“Pragmatic and compromising”: Hopes and what to expect from a Biden presidency

Even though the Electoral College has not finalized the vote, people at the university have begun to make predictions for a Biden-Harris administration.

Biden and Harris in Wilmington
Courtesy of 6ABC Action News /THE REVIEW
Biden and Harris are moving forward with their transition to the Oval Office despite President Donald Trump’s refusal to concede and his efforts to challenge the fairness of the vote.

BY
Associate News Editor

On Nov. 7, The Associated Press (AP), among other major news outlets, called the presidential race in Pennsylvania, projecting that former Vice President Joe Biden and California Senator Kamala Harris would win the election.

According to NPR, Biden and Harris are moving forward with their transition to the Oval Office despite President Donald Trump’s refusal to concede and his efforts to challenge the fairness of the vote.

Even though the Electoral College has not convened to finalize the vote, many people at the university have begun to make their own predictions for a Biden-Harris administration.

The College Democrats are one such group. They are a Registered Student Organization (RSO) that is a “wide array” of Democrats who look to get involved and engaged in the political process, according to its president, Alexa Adams.

Adams, a senior political science and public policy double major, believes that voters should not expect all of their problems to be solved overnight.

“One action, one law, one administration, is not going to fully solve all of our issues, but I think the Biden-Harris administration can take us in the right direction,” Adams said.

Collin Willard, a junior public policy and history double major and the vice president of College Democrats, said that there is a lot of speculation right now. He also said that given the ongoing runoff races in Georgia, the control of the Senate is still up in the air.

Willard said that regardless of who wins the majority, he expects there to be a lot of negotiating between the moderate senators.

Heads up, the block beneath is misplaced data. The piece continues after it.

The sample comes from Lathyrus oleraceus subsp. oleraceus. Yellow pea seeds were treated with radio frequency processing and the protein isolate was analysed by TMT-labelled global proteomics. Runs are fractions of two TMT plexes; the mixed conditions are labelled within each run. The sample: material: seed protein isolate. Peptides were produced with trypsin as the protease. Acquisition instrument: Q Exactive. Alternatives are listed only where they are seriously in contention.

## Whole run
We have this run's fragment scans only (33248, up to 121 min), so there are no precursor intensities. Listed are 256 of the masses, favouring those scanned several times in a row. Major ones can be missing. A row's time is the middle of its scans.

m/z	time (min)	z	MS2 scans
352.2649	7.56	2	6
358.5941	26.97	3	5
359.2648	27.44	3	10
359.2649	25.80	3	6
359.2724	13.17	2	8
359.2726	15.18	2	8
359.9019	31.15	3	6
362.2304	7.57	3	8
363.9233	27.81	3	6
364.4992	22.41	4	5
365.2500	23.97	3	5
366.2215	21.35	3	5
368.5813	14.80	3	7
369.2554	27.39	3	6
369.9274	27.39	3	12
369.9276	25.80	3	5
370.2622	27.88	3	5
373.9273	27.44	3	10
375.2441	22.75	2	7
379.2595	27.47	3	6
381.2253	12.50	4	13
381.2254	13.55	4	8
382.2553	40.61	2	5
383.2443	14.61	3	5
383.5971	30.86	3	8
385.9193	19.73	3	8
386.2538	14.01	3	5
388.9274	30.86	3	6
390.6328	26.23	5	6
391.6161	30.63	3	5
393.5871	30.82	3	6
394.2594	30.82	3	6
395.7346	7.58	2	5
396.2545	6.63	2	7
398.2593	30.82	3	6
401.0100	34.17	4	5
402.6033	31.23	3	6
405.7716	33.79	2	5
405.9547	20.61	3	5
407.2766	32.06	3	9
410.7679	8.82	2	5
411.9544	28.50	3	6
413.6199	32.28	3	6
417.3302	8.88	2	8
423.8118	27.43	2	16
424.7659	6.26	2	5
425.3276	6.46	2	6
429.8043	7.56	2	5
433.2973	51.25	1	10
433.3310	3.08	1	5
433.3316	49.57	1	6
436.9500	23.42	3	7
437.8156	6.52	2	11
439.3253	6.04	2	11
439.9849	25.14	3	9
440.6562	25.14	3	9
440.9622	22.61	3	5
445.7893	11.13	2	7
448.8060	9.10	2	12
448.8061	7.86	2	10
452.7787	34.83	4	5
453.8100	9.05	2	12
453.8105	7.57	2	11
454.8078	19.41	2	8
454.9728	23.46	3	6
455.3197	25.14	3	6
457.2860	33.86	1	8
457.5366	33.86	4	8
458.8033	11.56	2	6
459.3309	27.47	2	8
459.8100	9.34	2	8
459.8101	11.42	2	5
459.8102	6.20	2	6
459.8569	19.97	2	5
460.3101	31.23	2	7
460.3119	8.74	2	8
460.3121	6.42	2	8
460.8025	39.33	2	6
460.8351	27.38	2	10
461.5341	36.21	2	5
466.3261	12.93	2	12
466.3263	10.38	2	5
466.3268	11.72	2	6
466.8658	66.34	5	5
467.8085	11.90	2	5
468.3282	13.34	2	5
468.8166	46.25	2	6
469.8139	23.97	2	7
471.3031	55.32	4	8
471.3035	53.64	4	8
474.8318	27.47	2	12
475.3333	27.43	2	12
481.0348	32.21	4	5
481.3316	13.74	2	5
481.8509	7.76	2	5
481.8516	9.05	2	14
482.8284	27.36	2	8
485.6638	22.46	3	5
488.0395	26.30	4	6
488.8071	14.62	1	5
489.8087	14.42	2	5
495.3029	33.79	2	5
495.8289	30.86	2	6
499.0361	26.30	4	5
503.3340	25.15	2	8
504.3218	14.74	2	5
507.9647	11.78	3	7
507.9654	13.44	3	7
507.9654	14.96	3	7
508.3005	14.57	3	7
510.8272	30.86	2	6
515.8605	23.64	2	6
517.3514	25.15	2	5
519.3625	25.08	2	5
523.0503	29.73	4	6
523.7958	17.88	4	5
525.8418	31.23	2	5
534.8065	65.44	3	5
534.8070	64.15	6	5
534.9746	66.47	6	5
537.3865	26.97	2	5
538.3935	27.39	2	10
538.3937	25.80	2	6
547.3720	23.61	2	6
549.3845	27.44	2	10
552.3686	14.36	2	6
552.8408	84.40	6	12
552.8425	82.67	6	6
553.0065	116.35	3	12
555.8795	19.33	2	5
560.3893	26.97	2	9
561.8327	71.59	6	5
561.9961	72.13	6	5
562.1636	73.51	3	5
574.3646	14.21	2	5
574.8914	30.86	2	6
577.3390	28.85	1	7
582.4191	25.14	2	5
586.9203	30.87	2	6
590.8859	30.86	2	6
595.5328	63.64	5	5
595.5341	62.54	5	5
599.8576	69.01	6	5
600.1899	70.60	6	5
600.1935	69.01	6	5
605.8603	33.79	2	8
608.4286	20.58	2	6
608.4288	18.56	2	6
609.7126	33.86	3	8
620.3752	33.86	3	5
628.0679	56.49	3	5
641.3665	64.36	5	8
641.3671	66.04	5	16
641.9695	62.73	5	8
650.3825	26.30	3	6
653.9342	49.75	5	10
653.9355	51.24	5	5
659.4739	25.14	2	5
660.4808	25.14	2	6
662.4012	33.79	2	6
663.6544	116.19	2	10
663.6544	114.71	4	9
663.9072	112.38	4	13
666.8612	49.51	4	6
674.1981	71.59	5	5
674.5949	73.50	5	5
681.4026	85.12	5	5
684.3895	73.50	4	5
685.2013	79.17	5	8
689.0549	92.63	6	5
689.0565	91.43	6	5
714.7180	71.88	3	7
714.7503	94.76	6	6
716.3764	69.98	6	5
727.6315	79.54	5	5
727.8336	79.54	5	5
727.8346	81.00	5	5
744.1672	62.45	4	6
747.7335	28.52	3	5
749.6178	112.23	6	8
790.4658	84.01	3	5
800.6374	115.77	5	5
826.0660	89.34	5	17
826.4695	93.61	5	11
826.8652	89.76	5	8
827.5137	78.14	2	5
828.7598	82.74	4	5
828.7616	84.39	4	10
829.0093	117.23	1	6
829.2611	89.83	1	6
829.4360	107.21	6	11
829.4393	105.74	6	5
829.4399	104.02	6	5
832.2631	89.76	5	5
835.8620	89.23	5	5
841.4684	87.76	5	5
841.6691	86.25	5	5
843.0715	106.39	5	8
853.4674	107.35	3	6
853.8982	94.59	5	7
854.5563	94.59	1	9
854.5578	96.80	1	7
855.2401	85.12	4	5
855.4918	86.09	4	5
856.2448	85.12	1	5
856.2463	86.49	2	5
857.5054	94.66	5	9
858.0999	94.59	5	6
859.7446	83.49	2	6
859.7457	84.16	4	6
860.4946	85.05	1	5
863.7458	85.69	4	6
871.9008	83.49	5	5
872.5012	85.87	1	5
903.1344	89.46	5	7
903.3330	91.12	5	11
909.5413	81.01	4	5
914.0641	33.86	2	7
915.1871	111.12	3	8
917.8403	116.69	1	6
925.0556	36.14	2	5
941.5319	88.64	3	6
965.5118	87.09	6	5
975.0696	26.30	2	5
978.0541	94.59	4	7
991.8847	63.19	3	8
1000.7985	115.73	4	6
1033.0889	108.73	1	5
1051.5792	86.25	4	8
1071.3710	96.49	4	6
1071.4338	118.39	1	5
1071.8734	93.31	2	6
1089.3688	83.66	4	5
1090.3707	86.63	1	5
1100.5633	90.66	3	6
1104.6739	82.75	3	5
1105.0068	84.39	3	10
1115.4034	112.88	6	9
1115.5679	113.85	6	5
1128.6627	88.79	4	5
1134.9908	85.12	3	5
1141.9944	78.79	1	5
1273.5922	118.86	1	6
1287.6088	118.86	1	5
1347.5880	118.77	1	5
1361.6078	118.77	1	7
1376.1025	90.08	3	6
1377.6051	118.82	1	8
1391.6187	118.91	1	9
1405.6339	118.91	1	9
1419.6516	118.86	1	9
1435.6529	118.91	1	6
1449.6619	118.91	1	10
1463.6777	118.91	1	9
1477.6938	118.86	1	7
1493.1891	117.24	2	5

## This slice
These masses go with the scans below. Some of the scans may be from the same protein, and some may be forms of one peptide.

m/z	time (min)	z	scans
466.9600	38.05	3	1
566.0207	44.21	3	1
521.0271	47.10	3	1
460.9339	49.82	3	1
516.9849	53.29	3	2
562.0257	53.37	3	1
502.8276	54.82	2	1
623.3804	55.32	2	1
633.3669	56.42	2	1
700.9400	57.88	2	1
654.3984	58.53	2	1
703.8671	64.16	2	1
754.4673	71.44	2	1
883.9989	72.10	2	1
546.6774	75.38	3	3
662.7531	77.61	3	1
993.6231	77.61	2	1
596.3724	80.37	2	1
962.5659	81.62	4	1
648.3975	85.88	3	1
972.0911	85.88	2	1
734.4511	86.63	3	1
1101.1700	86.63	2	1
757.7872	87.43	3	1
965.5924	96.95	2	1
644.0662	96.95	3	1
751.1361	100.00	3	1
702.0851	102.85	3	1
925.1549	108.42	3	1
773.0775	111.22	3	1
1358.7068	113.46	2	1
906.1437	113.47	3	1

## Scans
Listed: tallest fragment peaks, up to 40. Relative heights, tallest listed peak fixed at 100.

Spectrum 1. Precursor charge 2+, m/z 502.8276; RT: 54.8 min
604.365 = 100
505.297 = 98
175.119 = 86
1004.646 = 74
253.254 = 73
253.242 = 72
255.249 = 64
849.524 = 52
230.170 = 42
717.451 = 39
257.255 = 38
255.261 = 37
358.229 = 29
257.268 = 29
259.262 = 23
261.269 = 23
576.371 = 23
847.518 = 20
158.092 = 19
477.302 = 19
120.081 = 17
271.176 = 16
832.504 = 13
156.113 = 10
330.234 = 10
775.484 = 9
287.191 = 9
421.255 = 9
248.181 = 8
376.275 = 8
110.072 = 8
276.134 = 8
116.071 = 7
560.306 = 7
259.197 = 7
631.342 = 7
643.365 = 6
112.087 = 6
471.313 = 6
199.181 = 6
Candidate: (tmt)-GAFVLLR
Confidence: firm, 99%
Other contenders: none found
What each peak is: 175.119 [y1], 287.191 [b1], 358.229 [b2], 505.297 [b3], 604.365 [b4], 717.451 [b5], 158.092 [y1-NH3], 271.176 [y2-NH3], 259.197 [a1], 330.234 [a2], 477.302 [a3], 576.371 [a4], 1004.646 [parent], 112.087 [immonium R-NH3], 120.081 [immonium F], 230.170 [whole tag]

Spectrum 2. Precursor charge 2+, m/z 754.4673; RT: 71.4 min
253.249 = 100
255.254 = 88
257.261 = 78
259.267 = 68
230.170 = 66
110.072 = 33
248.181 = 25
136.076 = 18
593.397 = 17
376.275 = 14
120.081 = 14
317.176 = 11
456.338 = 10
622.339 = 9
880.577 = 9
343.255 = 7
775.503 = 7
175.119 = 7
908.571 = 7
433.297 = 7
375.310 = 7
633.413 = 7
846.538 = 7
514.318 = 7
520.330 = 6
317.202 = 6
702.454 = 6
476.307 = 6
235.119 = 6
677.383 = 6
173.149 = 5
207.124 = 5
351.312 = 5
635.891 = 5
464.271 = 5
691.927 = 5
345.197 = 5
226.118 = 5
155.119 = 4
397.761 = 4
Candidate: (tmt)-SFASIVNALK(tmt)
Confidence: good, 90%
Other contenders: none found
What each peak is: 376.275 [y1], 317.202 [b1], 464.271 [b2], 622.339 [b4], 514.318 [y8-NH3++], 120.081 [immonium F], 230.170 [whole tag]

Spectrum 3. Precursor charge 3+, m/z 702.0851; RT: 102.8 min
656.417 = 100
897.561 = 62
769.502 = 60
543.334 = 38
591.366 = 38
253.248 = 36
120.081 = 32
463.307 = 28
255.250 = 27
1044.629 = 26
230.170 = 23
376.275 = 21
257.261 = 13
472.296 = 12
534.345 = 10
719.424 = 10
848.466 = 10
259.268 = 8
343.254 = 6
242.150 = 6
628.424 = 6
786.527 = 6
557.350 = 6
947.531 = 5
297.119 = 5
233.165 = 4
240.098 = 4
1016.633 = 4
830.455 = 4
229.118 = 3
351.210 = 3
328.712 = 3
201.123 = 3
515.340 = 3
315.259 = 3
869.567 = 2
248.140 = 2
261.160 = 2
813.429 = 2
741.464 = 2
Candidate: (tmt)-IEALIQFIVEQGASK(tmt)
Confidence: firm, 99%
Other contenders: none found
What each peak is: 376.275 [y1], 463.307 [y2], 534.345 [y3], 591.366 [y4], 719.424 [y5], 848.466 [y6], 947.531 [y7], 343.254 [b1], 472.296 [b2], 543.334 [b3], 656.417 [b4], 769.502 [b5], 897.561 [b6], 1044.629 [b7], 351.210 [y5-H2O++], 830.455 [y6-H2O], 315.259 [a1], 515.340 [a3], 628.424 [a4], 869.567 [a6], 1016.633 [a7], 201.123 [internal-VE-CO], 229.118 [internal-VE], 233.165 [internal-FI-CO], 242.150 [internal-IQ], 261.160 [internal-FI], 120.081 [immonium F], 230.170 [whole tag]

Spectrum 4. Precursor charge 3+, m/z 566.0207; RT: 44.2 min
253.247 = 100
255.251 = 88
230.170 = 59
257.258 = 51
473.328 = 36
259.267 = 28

“I think the best way to look at it right now is that there’s a set of priorities that Biden’s looking to push forward, really a set of interest objectives that he thinks are of the utmost concern,” Willard said.

Adams said that Biden and Harris are “great collaborators.” She feels optimistic they will be able to negotiate with Congress on various domestic issues such as climate change and racial injustice and will help to “put America back on the map.”

She believes that Biden and Harris both care about the American people and understand the issues that they face on a daily basis.

“Biden says to ‘Build Back Better,’ and that can involve executive orders,” Adams said. “But it also involves good work with Congress and maintaining contact and moving forward with our allies in the world.”

Adams agrees with many news outlets that Harris becoming the first woman and Black and South Asian vice president is a “historic win.”

“I think that she’s going to be a voice for many in the White House, and I think she’s going to work immensely well with President Biden for the next four years,” Adams said.

Two university professors whose research focus is in political science also offered their opinions about a Biden presidency.

David Redlawsk, a professor of political science and the chair of the Department of Political Science and International Relations, is concerned that people who are excited Biden won may have “unreasonable expectations” about how quickly things can happen.

Redlawsk believes the Republicans have an edge in Congress but is still unsure of the end result. This, in turn, will make it harder for Biden to pass legislation, according to Redlawsk.

“For the Biden supporters, and in particular progressive Democrats, who get very frustrated when things don’t happen right away, [they need] to recognize that things don’t happen right away,” Redlawsk said. “Biden is going to have to be very pragmatic in order for anything to get through the Senate.”

Daniel Kinderman, an associate professor of political science, thinks that a Biden presidency would be a mix between former President Barack Obama’s policies and the more progressive agenda of Biden and Harris.

“I expect it at the very least to be Obama 3.0 [and] possibly more progressive than that,” Kinderman said.

Kinderman believes that there will be a return to multilateralism under Biden. According to Merriam-Webster, “multilateralism” is a philosophy that states “the best solutions generally result when as many of the world’s nations as possible are involved in discussions.” Kinderman mentioned that the European Union has been rather unhappy with the “America First” policies seen during the Trump administration. Even though countries have their own interests, they try to work together, Kinderman went on to say.

Redlawsk believes that Trump’s “America First” ideology is really about cutting the country off from the rest of the world.

“[Trump is] a xenophobe; he doesn’t like the rest of the world other than how they do business,” Redlawsk said. “And he’s highly transactional. So, now you have an incoming president who is essentially the exact opposite of that.”

Kinderman said that Biden’s multilateralism will not immediately restore relations to where they were pre-2016 but will at least reopen the door to diplomatic discussions. Willard thinks that Biden will reunite the country with its allies, particularly NATO and the European Union.

“Biden is seen as someone who’s able to negotiate and compromise,” Kinderman said. “Trump is a negotiator, but he’s often happy to walk away from the deal.”